rape

Assault Survivors Protest Betsy DeVos as She Meets with “Men’s Rights” Groups

Over 100 Sexual Assault Survivors Protested Outside Betsy DeVos’ Office

Yesterday morning, survivors of sexual assault protested outside U.S. Secretary of Education Betsy DeVos’ office, decrying her decision to roll back protections for survivors of sexual assault on college campuses.

And they did the right thing: it’s a decision that undermines the safety of women (and really, everyone) everywhere.

You may be aware that DeVos is re-evaluating her office’s policy on campus sexual assault, meaning the guidelines for hearings, a development which would be promising if DeVos didn’t have a history of taking away the rights of people who aren’t white men (like refusing to back federal protections for LGBTQ students, for instance).

Under the current Title IX guidelines, there’s only a little bit of room for survivors to come forward, and this was especially so in the pre-Obama era (and I say this from experience, considering I worked in the office of residential life at two universities, and was sexually assaulted while in college myself).

It doesn’t help, as Glamour pointed out, that DeVos underling Candice Jackson “is under fire for her flippant comments about alcohol-facilitated sexual assault.” Gross.

Yesterday, both DeVos and Jackson met with a group of rape survivors for 90 minutes–and then met with representatives from men’s rights groups “who believe that colleges unfairly favor accusers in their investigations into sexual assault.”

Hence, the protest. Because, no offense, so-called men’s rights groups really don’t have a place in this conversation, considering they are fronts for organized misogyny.

Violence against women is a real thing: “82% of all juvenile victims are female. 90% of adult rape victims are female,” according to RAINN, who also report that “women ages 18-24 who are college students are 3 times more likely than women in general to experience sexual violence. Females of the same age who are not enrolled in college are 4 times more likely.” Sejal Singh, a policy and advocacy coordinator for Know Your IX, an organization dedicated to ending sexual violence in schools, said:

“Ninety minutes with a small group of survivors is nowhere near enough to understand gender violence in schools, or solutions to it. So we’re holding a Survivor Speak-Out outside the Department of Education to share why we need Title IX, and to send the message that we won’t be silent while our peers are harassed, raped, and pushed out of school.

Now, the Department is suggesting they may roll back that progress. and return to the days when schools swept sexual violence under the rug and pushed survivors out of school. The stakes are too high for us to stand by: Without strong enforcement of Title IX, survivors in universities and K-12 schools will be less safe and equitable, more young people will experience trauma, and many survivors will see their educations compromised by harassment and assault.”

The protesting survivors, about 120 from various organizations, reading letters from others survivors, asking that DeVos abide by the 2011 “Dear Colleague” letter, which called for better enforcement of Title IX protections. Many live-tweeted the event and posted the letters on Twitter.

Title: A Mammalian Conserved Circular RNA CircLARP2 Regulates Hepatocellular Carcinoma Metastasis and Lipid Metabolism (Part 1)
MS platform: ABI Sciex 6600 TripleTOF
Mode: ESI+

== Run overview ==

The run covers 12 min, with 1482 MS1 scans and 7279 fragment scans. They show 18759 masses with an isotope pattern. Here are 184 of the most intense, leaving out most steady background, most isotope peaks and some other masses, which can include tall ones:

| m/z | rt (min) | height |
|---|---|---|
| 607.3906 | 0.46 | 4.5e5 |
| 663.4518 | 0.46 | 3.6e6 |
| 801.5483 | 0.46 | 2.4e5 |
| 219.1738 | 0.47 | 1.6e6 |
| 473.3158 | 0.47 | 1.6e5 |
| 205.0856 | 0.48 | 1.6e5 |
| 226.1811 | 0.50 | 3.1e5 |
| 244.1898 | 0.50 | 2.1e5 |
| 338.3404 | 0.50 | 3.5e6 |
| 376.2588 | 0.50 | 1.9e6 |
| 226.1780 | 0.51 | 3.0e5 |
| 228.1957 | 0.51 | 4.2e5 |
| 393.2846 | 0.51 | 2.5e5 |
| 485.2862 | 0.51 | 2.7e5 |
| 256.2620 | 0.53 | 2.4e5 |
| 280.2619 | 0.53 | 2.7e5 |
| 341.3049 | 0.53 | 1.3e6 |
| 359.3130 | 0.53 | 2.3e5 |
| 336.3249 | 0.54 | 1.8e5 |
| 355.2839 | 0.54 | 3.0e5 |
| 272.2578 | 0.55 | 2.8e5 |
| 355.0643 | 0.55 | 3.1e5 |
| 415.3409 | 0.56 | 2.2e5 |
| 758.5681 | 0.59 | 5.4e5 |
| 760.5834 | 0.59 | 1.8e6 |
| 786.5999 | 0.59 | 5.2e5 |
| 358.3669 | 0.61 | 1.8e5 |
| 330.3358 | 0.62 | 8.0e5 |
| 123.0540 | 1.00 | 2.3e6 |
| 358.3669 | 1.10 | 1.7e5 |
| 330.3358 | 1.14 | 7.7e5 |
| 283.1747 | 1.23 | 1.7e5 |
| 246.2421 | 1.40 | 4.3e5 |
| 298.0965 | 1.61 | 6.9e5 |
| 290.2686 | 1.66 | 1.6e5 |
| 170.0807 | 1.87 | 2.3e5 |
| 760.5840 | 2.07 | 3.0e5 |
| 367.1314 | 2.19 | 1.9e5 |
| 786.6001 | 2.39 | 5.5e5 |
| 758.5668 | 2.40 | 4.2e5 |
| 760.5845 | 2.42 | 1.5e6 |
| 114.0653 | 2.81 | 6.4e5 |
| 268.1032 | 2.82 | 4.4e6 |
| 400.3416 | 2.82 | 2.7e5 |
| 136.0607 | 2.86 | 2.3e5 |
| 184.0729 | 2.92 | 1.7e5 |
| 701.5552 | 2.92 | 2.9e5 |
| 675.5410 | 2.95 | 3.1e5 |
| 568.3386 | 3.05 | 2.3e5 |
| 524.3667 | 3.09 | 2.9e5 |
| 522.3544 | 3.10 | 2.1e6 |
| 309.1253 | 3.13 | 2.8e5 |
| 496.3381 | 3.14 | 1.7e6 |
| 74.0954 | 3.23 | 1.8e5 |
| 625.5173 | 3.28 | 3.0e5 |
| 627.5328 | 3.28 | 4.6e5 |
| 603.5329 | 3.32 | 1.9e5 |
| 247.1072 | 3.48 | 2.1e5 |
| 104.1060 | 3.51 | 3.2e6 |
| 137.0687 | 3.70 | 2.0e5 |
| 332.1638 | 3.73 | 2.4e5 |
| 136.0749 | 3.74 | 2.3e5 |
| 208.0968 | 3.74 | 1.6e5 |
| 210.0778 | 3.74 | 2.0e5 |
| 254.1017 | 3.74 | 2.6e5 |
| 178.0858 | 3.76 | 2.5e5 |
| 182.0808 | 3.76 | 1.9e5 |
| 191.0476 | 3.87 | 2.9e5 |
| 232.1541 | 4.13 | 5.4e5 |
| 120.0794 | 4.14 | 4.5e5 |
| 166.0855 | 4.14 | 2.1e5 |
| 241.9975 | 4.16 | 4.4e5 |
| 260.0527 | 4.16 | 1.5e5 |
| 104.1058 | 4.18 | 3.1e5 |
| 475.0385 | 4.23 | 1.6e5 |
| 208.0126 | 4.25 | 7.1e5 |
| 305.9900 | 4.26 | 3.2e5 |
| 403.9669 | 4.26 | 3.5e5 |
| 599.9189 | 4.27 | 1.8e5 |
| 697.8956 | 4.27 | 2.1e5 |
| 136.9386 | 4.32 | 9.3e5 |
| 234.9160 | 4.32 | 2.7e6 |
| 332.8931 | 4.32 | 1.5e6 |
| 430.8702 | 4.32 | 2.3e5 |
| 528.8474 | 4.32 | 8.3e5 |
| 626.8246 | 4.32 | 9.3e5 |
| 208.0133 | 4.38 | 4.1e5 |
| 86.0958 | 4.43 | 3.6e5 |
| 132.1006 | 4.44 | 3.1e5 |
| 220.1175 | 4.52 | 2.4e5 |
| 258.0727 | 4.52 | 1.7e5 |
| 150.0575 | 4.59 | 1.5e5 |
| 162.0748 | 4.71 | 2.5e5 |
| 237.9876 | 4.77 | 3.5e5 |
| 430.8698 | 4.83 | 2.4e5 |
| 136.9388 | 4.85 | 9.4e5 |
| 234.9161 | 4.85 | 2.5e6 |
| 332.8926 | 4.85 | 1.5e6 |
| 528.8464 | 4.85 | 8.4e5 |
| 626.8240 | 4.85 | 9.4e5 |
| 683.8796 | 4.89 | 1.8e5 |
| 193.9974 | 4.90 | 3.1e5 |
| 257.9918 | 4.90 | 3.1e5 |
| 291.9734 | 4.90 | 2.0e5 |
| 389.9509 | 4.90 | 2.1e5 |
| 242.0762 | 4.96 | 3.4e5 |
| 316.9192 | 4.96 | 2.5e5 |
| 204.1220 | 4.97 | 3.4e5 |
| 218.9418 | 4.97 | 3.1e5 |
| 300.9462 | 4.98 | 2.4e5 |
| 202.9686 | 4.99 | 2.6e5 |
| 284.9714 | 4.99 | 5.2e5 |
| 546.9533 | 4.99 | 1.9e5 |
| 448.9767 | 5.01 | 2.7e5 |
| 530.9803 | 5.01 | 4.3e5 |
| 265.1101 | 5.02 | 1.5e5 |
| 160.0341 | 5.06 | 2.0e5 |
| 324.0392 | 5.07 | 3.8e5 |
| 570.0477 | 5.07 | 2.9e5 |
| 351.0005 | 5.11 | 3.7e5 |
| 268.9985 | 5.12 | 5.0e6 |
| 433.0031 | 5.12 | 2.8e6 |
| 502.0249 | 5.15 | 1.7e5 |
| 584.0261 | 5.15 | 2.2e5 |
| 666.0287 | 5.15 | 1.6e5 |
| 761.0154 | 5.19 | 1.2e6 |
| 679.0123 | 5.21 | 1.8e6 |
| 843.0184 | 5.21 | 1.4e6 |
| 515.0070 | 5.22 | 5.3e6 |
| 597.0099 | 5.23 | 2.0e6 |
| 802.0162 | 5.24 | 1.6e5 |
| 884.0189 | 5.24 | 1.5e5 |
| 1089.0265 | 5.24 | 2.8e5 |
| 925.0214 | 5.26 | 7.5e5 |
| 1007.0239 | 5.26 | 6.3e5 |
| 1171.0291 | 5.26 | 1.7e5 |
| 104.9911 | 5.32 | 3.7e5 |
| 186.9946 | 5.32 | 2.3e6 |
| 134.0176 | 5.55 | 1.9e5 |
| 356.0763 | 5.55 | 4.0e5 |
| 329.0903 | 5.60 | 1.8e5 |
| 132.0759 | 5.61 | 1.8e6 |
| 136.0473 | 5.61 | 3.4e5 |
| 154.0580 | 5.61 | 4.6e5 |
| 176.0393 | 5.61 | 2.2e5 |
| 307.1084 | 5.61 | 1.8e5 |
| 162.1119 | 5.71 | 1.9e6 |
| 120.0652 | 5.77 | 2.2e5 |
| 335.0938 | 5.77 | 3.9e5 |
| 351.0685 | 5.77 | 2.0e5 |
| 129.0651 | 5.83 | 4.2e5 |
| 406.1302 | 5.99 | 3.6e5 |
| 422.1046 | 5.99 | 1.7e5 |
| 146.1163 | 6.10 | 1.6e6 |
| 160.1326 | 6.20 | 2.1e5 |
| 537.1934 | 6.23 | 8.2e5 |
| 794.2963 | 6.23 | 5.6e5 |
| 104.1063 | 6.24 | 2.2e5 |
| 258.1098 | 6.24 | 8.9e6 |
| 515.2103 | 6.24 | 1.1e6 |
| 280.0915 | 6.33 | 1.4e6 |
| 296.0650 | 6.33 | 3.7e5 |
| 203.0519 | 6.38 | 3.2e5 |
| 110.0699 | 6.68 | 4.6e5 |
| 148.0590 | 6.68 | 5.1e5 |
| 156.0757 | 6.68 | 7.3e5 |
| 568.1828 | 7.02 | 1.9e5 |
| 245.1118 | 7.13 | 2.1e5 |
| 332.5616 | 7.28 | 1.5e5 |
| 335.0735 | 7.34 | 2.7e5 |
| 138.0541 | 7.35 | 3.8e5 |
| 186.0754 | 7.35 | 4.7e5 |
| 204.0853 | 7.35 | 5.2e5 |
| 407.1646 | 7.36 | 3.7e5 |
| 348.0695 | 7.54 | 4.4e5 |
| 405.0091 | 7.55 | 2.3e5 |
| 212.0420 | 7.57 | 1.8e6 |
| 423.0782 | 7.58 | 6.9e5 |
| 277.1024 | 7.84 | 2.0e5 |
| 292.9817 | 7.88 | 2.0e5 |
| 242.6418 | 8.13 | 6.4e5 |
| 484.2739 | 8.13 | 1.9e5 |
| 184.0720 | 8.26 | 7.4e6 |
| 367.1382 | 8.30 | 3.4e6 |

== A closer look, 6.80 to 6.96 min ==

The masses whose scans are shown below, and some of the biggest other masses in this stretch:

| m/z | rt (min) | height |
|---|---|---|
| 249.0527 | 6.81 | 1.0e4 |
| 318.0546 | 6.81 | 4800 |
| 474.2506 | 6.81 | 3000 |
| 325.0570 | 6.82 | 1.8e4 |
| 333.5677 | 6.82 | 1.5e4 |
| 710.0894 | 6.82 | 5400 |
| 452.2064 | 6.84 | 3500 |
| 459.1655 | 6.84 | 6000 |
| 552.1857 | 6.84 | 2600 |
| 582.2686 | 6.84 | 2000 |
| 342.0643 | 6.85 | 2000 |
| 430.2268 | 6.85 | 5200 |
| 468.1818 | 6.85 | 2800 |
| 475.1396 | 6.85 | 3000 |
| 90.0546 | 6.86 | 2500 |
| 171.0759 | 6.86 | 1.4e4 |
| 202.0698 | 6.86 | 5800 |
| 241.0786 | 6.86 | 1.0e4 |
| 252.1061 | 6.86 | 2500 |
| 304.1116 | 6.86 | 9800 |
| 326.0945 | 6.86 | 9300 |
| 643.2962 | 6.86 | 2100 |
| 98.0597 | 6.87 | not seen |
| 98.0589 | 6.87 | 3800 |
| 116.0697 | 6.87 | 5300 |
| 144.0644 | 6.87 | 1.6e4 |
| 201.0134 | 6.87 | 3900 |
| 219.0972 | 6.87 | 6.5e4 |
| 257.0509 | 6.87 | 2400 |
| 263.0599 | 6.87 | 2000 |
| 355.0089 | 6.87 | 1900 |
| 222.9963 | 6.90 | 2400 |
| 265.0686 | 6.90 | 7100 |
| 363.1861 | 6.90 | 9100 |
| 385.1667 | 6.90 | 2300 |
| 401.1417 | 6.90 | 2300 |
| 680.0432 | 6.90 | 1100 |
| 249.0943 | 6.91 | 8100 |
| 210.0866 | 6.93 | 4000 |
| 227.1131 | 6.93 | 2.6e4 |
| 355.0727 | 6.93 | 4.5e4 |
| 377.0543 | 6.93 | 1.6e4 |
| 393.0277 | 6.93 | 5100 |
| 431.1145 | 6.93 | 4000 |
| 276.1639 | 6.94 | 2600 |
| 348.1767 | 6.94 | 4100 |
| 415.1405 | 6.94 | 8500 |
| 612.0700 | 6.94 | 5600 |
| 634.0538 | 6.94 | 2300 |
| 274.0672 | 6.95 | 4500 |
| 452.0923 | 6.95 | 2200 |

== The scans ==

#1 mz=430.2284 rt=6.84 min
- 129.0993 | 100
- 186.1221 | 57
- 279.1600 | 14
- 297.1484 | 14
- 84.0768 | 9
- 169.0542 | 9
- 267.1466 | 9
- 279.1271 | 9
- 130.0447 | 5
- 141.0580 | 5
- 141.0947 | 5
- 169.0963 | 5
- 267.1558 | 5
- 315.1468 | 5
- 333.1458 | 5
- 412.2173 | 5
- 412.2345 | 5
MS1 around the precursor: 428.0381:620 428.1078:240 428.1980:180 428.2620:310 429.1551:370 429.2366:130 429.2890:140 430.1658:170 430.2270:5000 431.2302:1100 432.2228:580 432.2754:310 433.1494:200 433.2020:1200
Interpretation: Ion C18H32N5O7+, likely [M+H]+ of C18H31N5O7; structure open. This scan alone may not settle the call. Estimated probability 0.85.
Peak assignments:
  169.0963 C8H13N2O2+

One 23-year-old woman, Maya Weinstein, was at the rally–and she shared her story:

“I was raped in my first semester of my freshman year at the George Washington University. My university mishandled my case, re-traumatizing me and making it difficult to continue my education. I was juggling academics, cocurricular activities, panic attacks, and an adversarial relationship with my administration. Once I learned my rights under Title IX, I leveraged them to ensure the university understood that they had to support me, not force me out, and that they had to do this for other survivors too. I came to the Speak-Out to hear and share stories, and to make my presence known, as a survivor, to the Department of Education. To show Secretary DeVos that we will continue to raise our voices until we are heard, and that we need the Department of Education on our side.”

As a former survivor, teacher, sexual assault activist, and administrator at college campuses in residential life offices, I can’t stress enough that women should be believed–all victims, regardless, of gender should be believed. The fact that men’s rights groups are being given the time of day, however, is a direct insult to victims, and to women, as if they can’t be trusted. Or their safety should still be at the hands of men, who are often their abusers.

In my career, I’ve seen survivors come forward, only to be told to “get over it” by administrators–that by coming forward, their rapists lives are being “ruined.” This is not acceptable–and to have our federal government perpetuate this kind of behavior is reprehensible.

The opinions expressed here are the personal views of the author. Comments are moderated, so use your inside voices, keep your hands to yourself, and no, we're not interested in herbal supplements.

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